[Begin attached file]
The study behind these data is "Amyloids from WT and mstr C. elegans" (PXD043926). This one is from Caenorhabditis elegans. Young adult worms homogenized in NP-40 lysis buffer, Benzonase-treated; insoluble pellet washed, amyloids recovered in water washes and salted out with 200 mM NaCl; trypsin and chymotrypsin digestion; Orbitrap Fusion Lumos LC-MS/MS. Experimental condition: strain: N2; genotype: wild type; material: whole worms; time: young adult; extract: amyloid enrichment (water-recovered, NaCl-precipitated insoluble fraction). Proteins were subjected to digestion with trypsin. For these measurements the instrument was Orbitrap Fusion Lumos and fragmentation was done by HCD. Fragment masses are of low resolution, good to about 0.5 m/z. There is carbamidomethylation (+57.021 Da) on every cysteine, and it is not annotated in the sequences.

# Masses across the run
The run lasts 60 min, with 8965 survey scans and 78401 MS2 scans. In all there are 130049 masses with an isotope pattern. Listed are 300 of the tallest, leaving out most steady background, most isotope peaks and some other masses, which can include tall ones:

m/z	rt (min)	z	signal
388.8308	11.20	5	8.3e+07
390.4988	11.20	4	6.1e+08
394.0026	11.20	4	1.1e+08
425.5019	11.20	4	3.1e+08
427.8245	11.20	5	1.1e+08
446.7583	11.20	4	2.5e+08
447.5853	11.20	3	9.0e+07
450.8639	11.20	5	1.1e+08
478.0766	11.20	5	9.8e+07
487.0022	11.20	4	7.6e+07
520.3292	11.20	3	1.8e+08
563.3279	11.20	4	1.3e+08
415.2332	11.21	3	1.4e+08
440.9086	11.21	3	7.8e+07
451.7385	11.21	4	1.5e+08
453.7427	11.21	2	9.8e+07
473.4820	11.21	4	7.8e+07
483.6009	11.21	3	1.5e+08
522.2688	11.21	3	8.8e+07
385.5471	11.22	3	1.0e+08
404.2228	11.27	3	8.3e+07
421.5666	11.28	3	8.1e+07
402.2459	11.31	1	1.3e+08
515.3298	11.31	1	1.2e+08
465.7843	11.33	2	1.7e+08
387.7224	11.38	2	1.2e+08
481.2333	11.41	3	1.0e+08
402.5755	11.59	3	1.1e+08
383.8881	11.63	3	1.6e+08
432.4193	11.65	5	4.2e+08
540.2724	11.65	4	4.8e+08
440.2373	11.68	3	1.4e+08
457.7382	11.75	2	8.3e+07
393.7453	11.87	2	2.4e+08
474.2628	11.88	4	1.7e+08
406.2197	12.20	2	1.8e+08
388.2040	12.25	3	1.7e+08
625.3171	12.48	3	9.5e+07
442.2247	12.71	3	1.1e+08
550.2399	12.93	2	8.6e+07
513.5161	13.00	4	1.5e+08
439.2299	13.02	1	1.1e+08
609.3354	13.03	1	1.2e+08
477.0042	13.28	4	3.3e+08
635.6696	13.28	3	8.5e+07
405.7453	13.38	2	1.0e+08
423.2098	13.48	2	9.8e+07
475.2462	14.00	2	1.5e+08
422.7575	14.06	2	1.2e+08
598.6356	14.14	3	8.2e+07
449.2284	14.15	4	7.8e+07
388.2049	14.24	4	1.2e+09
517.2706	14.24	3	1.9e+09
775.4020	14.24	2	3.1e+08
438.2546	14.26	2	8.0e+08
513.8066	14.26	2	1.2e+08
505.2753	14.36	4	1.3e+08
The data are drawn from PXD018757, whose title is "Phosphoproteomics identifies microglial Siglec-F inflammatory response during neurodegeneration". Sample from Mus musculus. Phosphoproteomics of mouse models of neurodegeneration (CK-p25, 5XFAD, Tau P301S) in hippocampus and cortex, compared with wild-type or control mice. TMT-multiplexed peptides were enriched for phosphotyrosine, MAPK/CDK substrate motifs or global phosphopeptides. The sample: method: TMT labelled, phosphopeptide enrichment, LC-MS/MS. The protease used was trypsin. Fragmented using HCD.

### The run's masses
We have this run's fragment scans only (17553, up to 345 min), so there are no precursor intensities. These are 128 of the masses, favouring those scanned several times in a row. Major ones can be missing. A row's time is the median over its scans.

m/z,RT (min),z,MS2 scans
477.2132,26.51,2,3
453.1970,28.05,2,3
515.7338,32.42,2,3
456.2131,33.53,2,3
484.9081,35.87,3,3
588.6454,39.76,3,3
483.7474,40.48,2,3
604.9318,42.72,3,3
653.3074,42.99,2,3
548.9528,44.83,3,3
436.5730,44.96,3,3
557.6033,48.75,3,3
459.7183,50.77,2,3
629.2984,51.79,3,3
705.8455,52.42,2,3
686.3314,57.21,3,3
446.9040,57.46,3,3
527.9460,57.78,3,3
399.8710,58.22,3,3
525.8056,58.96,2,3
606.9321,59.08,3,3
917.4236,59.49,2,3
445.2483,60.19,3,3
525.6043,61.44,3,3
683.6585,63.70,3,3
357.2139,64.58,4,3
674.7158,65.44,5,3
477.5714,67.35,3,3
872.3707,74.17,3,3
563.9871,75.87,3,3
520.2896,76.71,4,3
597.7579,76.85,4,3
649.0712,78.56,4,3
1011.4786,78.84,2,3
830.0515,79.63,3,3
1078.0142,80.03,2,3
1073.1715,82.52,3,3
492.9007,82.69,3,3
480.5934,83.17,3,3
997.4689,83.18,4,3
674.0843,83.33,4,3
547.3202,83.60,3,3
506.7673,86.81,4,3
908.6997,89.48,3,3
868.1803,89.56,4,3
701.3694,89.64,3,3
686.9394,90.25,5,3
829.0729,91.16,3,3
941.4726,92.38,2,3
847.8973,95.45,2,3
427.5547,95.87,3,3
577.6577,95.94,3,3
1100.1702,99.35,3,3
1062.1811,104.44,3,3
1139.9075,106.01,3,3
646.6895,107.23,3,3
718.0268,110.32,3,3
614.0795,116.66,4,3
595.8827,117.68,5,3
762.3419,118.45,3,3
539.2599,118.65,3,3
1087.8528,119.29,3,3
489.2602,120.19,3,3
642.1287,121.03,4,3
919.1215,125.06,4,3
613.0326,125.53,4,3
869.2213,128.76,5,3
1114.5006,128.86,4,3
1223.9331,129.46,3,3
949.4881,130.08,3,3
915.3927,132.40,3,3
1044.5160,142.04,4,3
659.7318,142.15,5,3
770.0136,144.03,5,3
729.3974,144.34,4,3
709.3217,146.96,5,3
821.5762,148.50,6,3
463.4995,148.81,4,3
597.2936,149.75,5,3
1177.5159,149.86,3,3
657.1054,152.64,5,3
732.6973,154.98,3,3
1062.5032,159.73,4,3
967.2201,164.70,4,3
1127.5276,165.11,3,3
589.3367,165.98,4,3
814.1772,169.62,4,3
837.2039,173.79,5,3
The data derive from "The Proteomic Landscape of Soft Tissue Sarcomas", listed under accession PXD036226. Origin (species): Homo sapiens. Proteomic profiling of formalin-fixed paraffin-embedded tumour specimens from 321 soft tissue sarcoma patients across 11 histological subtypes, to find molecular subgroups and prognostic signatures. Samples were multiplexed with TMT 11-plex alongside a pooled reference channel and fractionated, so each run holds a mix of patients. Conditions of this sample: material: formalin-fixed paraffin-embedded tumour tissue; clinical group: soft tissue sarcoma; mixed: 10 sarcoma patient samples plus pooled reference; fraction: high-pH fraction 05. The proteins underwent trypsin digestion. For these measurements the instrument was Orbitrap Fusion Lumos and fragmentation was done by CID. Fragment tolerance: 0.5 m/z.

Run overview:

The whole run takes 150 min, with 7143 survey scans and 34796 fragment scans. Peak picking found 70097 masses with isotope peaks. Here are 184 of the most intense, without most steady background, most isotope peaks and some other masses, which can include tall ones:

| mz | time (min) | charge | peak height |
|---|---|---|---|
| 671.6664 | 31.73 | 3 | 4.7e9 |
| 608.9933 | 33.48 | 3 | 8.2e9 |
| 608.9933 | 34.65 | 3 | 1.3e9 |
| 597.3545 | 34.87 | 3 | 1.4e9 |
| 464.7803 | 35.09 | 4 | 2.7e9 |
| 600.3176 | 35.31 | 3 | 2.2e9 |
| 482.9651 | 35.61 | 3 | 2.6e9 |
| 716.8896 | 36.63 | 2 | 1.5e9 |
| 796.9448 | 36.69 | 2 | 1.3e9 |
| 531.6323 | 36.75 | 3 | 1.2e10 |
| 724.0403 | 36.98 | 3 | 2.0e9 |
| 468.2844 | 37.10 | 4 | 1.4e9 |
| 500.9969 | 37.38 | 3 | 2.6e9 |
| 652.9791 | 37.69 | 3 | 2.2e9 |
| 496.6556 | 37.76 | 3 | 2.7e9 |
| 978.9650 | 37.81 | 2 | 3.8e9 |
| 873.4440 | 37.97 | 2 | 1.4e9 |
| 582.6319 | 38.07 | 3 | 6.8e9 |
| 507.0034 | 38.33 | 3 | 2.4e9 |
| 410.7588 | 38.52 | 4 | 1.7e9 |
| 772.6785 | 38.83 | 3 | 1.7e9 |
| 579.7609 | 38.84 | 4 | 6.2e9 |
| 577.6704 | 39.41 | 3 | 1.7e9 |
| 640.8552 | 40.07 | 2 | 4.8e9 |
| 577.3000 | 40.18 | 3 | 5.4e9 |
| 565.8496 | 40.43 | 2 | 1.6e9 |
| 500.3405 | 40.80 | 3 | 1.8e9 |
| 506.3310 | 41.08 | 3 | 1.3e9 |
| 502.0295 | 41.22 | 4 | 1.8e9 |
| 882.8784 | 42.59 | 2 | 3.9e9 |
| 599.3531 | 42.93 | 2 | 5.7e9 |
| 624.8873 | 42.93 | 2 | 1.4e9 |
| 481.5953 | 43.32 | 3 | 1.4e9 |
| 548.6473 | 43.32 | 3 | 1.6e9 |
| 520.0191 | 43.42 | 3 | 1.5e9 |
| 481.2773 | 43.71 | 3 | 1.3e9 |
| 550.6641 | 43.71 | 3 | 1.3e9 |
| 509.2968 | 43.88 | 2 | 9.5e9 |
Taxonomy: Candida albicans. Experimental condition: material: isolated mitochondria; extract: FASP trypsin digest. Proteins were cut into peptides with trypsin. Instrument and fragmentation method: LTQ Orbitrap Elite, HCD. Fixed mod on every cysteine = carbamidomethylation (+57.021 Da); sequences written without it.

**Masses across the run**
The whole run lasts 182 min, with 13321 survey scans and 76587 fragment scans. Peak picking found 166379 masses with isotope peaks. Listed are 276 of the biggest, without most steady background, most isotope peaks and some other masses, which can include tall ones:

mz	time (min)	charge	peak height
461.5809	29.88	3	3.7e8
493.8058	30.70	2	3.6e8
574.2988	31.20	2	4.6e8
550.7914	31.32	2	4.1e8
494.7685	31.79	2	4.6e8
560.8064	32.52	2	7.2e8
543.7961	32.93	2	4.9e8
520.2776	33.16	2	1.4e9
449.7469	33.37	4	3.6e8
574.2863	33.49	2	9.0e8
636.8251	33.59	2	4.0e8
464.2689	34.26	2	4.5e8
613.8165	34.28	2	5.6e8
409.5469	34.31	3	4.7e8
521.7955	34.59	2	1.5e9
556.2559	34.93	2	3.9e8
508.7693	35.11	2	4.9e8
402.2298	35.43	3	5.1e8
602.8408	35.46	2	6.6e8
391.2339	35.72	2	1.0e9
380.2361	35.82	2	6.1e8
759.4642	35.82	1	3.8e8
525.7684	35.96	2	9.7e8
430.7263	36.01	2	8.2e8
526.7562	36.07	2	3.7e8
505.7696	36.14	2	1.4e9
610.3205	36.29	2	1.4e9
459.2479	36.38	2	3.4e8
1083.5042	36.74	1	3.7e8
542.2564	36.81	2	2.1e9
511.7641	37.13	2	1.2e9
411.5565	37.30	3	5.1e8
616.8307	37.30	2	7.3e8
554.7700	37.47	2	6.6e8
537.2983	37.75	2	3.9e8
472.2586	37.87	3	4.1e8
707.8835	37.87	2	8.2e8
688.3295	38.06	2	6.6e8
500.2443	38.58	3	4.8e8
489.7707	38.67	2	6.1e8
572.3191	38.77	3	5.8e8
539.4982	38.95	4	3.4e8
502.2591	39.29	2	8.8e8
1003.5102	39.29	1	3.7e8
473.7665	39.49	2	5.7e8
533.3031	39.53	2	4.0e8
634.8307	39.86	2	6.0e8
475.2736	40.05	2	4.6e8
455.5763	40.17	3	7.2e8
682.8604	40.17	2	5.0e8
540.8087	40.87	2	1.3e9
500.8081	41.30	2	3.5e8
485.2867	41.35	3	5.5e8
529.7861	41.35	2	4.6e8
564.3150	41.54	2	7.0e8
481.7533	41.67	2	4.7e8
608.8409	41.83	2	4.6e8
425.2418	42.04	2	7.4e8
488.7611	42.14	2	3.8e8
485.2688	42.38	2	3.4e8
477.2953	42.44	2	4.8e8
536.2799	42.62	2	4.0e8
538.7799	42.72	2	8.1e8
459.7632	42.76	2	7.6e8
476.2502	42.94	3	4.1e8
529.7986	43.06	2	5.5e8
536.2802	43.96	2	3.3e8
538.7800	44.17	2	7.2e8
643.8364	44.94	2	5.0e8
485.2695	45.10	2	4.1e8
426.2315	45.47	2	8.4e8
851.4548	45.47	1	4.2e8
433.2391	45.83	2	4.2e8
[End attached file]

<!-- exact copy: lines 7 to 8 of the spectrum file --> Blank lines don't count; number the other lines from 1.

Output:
394.0026	11.20	4	1.1e+08
425.5019	11.20	4	3.1e+08